Hackers have locked up the Mecklenberg, N.C. county computer system and are demanding that a two-bitcoin ransom to release the servers be paid by December 6, just one day after the attack was launched.
The ransomware attack took place on December 5 and is so serious that county officials are considering paying the ransom, which equates to just over $25,000, according to a USA Today report. Mecklenberg County Manager Dena Diorio told USA Today that before acquiescing to the attacker's demands, officials will first see how costly it would be to decrypt the files on their own.
The ransomware entered the county system when an employee fell for a phishing attack, and has since forced government officials to shut down its entire computer system.
“This will affect email, printing and other county applications, including the ability to conduct business at most county offices. At this time, there is no Estimated Time of Recovery (ETR) available. Each county department is activating its Continuity Of Operations Plan, which is designed to address situations like this,” county leaders said in a statement.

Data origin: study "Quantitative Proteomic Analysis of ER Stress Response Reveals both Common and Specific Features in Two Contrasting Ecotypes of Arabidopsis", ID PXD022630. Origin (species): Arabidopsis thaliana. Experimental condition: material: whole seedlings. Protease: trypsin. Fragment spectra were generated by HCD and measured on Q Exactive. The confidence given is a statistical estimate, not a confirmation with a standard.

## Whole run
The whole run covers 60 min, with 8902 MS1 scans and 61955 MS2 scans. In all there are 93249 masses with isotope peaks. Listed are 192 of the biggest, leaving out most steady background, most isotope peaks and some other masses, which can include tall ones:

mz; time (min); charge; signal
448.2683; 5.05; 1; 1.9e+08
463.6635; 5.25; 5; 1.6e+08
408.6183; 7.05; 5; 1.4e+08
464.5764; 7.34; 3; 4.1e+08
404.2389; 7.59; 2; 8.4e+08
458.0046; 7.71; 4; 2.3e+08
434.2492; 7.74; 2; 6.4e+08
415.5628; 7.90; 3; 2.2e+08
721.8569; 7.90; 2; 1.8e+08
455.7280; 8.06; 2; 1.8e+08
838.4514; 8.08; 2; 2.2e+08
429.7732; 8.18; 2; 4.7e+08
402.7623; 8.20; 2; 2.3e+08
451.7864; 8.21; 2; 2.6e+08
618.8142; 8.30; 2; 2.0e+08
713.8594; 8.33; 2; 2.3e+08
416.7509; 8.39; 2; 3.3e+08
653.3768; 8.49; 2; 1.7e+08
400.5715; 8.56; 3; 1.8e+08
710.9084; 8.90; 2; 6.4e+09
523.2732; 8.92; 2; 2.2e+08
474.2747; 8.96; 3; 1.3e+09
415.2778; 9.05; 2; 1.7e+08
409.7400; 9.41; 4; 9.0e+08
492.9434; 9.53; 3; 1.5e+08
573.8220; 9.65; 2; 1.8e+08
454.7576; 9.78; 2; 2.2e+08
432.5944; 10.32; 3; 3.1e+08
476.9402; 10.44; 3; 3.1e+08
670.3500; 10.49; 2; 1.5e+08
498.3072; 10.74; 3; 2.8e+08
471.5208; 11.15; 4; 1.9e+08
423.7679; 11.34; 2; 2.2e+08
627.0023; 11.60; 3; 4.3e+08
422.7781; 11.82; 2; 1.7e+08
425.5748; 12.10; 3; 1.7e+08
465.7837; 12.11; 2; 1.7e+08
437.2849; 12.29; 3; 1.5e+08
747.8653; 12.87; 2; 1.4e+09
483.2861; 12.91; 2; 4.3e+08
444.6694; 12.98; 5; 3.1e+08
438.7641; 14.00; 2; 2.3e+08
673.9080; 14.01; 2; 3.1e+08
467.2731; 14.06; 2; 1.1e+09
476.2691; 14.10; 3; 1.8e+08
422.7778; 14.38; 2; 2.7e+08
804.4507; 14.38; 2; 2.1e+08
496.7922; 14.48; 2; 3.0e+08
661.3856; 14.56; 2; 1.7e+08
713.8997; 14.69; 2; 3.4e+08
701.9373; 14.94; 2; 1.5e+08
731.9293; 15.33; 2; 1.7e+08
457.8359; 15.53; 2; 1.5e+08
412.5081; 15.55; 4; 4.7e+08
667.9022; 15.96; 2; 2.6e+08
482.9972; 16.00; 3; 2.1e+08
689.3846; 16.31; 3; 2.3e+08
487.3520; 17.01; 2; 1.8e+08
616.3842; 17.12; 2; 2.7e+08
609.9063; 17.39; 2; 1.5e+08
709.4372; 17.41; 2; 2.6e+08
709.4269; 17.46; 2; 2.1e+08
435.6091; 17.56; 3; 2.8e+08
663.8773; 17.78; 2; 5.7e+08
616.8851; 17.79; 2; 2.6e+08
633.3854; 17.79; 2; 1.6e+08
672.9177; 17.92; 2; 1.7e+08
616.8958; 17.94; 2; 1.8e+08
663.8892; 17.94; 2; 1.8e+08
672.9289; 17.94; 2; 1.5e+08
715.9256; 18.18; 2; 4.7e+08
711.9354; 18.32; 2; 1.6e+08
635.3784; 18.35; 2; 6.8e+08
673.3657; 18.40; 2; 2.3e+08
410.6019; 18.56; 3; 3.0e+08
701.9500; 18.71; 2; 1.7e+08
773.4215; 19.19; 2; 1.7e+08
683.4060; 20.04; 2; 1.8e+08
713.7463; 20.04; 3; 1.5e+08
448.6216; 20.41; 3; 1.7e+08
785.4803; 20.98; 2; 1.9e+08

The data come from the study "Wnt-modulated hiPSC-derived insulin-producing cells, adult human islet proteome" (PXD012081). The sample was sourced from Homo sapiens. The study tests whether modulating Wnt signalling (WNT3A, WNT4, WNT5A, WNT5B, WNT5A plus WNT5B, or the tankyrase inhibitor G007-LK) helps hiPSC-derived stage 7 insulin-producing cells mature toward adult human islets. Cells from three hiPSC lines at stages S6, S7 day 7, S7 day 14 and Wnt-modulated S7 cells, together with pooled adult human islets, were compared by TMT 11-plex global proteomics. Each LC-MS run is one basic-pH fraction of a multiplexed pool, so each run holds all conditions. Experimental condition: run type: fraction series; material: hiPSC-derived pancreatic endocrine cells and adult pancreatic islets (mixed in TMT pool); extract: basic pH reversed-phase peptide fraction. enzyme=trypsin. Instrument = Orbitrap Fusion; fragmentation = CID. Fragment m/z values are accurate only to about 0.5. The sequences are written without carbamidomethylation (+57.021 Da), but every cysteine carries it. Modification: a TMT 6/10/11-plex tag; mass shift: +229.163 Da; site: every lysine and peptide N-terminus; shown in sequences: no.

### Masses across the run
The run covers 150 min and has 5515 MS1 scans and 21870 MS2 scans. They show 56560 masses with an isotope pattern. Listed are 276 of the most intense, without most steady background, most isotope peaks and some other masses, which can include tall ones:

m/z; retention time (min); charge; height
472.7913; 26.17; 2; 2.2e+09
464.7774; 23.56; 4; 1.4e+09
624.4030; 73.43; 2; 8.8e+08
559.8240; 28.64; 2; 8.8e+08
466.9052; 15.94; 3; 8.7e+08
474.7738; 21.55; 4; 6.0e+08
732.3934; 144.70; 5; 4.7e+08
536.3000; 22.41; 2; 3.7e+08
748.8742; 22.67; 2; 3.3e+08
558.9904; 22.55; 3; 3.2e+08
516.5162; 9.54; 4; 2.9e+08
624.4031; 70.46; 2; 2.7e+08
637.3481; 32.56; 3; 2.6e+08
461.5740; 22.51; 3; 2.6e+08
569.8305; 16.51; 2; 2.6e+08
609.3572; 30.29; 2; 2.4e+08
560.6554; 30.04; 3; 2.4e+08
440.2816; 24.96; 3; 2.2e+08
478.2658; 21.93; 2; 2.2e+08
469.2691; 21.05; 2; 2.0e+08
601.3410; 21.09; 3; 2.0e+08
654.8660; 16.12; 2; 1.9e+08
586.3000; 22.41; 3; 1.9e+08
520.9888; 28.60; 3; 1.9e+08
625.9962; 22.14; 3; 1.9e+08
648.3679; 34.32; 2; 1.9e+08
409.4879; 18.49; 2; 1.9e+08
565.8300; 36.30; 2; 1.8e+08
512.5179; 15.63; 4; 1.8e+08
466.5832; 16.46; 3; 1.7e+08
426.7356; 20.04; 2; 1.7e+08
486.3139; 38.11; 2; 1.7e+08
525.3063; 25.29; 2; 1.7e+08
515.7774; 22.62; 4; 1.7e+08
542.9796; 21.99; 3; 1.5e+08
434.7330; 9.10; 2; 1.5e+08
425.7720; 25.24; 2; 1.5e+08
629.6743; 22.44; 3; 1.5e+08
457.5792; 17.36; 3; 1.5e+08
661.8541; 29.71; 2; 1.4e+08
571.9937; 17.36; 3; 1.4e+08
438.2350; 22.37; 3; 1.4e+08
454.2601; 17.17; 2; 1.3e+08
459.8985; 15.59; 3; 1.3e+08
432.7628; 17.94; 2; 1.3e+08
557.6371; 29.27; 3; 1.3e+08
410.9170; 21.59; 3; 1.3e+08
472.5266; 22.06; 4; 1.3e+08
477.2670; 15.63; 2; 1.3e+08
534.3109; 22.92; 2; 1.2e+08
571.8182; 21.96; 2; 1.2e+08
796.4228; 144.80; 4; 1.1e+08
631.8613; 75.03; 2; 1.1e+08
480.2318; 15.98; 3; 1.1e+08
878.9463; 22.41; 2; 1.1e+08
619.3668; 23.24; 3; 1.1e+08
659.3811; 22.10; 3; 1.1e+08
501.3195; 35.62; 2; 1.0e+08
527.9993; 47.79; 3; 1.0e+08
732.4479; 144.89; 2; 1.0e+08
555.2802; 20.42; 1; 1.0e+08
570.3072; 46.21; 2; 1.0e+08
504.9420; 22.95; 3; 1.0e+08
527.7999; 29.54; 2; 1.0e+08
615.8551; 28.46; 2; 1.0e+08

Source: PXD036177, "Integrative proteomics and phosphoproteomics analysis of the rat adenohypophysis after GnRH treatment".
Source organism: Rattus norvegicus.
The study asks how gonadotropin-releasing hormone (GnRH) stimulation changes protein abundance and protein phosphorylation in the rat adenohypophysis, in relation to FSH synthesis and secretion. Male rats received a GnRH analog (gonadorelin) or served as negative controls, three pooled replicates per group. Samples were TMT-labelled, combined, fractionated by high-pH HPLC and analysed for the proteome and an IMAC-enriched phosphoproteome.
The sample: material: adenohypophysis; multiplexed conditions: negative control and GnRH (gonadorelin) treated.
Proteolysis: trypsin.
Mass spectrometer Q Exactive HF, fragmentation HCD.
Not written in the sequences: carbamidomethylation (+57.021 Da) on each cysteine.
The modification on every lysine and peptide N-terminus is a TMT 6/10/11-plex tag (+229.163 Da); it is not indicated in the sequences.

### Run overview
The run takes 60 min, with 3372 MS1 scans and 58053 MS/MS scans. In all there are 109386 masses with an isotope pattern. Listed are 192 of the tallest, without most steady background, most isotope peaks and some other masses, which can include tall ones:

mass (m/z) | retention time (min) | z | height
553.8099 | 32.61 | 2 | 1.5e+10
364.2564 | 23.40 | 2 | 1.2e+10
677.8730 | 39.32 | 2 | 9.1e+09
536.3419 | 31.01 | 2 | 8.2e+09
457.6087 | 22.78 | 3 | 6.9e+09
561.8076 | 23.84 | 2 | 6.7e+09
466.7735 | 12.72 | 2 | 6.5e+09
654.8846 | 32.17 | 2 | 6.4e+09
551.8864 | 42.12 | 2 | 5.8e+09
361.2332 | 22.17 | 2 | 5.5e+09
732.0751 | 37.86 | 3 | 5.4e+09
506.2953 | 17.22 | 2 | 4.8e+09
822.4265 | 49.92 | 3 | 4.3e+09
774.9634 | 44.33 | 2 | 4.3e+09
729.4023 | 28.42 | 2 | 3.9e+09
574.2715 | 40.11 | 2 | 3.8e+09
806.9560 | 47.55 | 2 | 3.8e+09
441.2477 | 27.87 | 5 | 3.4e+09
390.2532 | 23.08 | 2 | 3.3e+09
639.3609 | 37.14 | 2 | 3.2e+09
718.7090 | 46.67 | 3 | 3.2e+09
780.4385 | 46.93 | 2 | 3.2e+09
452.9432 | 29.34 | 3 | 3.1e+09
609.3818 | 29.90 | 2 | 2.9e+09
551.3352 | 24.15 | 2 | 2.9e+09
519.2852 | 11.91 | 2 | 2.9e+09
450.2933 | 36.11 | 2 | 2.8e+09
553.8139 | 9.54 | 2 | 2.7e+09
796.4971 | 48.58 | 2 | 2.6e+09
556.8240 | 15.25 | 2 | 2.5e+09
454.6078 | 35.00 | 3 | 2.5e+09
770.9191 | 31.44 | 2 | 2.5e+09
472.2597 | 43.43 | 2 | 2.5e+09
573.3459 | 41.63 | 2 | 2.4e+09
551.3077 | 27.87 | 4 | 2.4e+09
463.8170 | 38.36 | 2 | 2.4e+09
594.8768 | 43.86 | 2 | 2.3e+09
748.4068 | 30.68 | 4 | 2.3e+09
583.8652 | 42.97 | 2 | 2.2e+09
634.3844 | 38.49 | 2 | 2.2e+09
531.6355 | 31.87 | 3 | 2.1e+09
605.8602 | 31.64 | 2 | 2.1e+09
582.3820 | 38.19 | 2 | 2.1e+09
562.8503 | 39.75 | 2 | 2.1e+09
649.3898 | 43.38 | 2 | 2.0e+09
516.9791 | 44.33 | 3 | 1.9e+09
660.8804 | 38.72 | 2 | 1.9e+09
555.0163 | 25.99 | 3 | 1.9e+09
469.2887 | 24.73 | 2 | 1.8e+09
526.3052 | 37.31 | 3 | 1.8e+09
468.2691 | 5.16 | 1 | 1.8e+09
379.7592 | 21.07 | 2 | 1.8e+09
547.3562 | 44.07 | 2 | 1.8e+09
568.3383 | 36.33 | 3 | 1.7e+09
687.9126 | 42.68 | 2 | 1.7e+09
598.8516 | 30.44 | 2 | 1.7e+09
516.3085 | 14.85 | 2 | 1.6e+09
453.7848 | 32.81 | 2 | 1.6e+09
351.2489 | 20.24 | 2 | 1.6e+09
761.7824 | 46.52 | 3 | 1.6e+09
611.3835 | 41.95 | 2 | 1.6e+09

Whether or not to pay a ransom demand is a hotly debated topic. The FBI and many cybersecurity experts have stated that it is a mistake, as there is no guarantee a payment will result in the encryption key being released and it also encourages future cyberattacks. However, some organizations, such as the Hollywood Presbyterian Medical Center, which paid out $17,000 in February 2016, have no choice, as they cannot break the attacker's encryption nor can they replace their locked files because they failed to back up their systems.
Mecklenberg County, which has 1 million residents, joins a growing list of municipalities that have been struck recently. The City of Spring Hill, Tenn. is a recent victim, but had backed up its system and was able to rebuild its network without having to pay the ransom.